Dog From Fatal East Wheeling Attack Will Be Sent to Pennsylvania Rescue

WHEELING – Adoption could be in the future for Sheba, the pit bull terrier that attacked and killed a man in East Wheeling earlier this month, after the dog got a reprieve from City Manager Robert Herron.

Herron announced Wednesday he will authorize the dog’s release to the South Hills Pet Rescue and Rehabilitation Resort, a no-kill facility located in South Park, Pa., about 10 miles south of Pittsburgh, rather than have the animal euthanized.

“This is a licensed rehabilitation and placement organization with a licensed behavioral trainer that will make every effort to retrain and rehabilitate the dog,” Herron said.

The dog has been quarantined at the Ohio County Animal Shelter since March 8, when it attacked Roy Higgenbotham Jr., 62, as Higgenbotham was attempting to aid the dog’s owner, 63-year-old David Wallace Jr., who suffered an apparent fatal heart attack inside his 14th Street home. A preliminary autopsy report revealed a severed radial artery resulting from a dog bite as Higgenbotham’s cause of death.

“Unfortunately, the aid he was giving to Mr. Wallace was believed to be misconstrued by Mr. Wallace’s dog as an attack on Mr. Wallace,” Herron said.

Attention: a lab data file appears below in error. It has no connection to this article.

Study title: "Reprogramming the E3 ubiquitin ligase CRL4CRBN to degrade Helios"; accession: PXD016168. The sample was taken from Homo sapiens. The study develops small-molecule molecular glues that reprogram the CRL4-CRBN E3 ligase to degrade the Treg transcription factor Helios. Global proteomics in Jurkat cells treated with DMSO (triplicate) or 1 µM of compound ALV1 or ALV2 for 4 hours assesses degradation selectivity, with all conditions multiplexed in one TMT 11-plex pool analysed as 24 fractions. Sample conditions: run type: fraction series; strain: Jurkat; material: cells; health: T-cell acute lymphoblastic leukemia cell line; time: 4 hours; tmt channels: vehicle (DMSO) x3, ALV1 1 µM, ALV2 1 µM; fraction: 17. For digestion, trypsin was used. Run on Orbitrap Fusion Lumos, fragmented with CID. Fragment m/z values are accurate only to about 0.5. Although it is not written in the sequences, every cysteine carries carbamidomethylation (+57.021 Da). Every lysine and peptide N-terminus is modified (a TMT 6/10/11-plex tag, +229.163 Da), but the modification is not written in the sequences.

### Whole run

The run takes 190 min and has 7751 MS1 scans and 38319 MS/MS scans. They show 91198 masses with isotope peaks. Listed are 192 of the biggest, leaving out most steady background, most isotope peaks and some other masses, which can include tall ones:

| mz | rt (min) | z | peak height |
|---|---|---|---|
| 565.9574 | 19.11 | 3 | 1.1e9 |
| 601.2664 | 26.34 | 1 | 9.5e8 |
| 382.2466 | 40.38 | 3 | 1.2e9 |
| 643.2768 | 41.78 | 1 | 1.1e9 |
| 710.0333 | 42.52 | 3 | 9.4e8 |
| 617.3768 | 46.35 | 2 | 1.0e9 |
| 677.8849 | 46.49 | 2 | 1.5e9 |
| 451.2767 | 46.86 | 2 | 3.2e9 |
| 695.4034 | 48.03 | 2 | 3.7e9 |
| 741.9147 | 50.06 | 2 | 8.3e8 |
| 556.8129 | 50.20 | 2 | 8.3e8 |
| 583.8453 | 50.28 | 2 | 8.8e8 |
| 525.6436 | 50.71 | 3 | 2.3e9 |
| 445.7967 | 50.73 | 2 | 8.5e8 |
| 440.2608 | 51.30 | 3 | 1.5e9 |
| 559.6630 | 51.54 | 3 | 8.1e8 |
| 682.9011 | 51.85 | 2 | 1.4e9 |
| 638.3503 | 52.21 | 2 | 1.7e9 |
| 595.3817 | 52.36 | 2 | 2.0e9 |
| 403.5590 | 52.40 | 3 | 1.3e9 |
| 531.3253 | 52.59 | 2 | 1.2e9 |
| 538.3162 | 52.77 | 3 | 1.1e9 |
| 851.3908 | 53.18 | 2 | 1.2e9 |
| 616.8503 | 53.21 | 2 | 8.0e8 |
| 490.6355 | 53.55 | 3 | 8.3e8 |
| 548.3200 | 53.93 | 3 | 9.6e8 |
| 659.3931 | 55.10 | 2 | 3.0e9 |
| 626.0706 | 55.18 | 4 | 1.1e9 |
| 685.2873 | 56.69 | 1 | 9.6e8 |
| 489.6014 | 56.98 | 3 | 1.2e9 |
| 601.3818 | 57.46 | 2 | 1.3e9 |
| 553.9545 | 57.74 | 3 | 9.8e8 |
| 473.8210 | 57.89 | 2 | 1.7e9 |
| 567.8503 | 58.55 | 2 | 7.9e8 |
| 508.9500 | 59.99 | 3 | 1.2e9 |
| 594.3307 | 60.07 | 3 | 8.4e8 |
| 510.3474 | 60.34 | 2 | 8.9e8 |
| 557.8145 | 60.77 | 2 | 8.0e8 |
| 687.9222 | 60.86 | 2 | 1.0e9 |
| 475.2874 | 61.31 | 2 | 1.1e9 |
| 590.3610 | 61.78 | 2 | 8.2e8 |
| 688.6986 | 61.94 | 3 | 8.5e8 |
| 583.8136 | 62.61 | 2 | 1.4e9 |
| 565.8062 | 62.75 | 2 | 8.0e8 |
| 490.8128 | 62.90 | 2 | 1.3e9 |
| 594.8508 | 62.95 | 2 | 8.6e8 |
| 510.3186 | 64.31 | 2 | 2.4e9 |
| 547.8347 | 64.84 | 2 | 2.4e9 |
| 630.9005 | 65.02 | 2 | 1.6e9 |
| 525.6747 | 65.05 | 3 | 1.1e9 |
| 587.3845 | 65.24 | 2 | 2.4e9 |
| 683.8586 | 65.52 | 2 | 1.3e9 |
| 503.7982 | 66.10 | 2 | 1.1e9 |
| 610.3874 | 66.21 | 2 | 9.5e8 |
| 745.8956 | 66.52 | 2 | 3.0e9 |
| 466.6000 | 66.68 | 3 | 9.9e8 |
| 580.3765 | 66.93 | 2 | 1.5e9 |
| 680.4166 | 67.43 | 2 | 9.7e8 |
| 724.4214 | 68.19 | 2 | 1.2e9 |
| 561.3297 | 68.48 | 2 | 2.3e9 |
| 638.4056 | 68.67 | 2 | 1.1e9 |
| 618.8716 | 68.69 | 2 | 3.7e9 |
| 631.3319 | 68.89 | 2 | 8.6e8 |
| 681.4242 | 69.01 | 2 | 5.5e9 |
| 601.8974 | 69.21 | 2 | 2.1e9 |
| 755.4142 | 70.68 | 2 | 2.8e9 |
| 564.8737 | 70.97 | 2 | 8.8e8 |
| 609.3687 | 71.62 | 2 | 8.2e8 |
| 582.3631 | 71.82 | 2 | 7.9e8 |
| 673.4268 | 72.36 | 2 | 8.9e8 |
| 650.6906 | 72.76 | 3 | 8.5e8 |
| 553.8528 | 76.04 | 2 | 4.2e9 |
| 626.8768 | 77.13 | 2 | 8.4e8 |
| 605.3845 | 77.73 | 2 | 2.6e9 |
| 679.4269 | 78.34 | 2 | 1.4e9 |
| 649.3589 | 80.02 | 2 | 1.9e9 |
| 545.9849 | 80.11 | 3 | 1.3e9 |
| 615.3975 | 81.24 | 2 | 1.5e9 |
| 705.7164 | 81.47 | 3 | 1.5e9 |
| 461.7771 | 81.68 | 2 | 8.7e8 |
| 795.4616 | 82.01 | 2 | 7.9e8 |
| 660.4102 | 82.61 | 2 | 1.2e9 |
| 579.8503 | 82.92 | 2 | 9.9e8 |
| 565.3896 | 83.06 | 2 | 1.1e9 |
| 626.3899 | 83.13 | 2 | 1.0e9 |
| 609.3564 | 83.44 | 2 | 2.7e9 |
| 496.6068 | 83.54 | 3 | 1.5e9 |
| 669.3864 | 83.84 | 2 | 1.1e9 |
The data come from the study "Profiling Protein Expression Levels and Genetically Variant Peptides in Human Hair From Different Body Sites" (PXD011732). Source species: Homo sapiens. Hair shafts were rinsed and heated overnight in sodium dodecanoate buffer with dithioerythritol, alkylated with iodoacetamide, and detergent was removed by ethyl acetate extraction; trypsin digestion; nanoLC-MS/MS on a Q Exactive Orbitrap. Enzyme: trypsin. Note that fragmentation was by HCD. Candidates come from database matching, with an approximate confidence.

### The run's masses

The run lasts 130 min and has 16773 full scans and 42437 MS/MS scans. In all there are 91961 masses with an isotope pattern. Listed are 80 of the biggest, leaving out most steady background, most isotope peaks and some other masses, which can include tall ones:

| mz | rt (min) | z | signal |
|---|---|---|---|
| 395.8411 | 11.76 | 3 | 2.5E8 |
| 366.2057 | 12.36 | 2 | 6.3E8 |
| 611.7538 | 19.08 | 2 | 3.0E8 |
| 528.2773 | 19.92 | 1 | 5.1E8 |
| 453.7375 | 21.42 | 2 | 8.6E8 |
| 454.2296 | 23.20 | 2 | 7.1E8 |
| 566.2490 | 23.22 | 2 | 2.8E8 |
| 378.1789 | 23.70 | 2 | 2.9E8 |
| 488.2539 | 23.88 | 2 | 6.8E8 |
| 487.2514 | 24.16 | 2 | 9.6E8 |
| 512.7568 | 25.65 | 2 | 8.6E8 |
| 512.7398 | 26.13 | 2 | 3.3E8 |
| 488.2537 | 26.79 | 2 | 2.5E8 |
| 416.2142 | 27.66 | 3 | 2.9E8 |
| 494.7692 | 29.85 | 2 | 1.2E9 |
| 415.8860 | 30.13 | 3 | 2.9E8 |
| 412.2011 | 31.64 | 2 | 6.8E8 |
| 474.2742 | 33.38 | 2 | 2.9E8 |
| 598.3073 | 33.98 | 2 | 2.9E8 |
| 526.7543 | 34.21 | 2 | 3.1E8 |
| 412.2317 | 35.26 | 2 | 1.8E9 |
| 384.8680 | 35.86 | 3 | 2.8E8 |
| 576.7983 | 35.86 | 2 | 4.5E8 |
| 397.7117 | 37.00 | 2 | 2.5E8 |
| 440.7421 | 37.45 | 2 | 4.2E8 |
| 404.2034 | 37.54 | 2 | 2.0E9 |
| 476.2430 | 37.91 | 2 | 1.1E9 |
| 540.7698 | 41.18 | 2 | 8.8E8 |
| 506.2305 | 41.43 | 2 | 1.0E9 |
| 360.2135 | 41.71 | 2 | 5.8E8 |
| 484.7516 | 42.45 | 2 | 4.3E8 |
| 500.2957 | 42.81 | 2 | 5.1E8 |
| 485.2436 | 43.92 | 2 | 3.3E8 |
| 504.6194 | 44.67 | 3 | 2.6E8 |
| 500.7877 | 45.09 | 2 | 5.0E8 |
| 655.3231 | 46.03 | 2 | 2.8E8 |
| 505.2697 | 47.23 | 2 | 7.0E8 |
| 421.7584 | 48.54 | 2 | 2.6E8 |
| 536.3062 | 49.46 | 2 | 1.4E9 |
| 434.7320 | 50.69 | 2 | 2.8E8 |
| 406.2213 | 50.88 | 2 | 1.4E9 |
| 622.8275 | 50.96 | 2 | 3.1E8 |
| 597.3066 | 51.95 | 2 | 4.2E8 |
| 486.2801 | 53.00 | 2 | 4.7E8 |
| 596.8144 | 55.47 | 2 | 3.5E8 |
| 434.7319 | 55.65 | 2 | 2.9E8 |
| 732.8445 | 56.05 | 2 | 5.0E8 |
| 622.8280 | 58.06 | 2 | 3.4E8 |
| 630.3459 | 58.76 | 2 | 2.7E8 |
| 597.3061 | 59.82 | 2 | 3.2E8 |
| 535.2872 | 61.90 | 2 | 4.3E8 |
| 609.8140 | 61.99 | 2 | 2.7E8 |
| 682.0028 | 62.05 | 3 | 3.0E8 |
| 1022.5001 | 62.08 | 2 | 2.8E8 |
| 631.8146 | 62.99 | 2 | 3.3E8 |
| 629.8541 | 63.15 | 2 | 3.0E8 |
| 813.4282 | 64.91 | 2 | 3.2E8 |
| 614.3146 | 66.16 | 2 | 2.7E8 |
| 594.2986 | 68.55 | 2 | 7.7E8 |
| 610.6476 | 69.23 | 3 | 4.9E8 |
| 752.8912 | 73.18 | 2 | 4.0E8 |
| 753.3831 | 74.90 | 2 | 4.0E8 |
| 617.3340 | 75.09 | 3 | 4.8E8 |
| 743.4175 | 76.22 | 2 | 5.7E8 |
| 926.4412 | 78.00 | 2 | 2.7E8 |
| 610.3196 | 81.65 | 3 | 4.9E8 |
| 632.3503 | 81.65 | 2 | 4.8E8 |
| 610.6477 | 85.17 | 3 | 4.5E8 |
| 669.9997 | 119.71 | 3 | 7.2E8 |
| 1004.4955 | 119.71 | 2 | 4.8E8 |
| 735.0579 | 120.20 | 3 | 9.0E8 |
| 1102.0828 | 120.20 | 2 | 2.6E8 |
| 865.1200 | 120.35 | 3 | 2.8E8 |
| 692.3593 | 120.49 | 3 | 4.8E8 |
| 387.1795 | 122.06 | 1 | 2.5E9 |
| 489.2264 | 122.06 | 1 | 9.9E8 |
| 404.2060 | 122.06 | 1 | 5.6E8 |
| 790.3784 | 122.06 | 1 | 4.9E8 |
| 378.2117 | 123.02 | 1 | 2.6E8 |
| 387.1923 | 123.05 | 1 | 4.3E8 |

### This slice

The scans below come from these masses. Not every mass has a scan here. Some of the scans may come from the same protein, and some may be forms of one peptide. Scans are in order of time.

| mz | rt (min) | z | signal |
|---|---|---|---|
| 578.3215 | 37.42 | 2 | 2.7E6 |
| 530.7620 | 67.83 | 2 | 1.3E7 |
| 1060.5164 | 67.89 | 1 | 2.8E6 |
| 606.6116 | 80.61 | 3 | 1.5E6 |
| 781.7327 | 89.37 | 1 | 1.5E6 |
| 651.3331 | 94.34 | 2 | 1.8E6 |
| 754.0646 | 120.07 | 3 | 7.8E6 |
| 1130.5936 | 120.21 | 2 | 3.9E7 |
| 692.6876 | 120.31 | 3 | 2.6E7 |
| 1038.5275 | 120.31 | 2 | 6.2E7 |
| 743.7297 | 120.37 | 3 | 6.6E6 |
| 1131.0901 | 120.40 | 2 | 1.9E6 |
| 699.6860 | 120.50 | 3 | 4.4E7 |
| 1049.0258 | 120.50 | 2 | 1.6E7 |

If the South Hills kennel ultimately finds a home for Sheba, however, it won’t be in West Virginia. According to Herron, the facility agreed in writing not to adopt the dog out to anyone in the state.

“It is important to note that this organization assumes all liability and responsibility for the dog, and the dog will not be permitted back in the state of West Virginia for any reason,” he said.

The South Hills kennel will bear all costs associated with the dog’s care, Herron added.

All dogs that come to the South Hills kennel are spayed or neutered, microchipped and fully vaccinated before they are adopted out, according to its website. Adoptions are approved only after a home inspection and education program for a dog’s prospective new owner.

Herron said the Pennsylvania facility approached the city, asking to take custody of the dog. He’s confident the organization will not put any people or other animals at risk, and believes his decision is consistent with the wishes of Wallace’s family.

“A family member came forward and did not want to adopt the dog, but did want it adopted, if possible,” Herron said.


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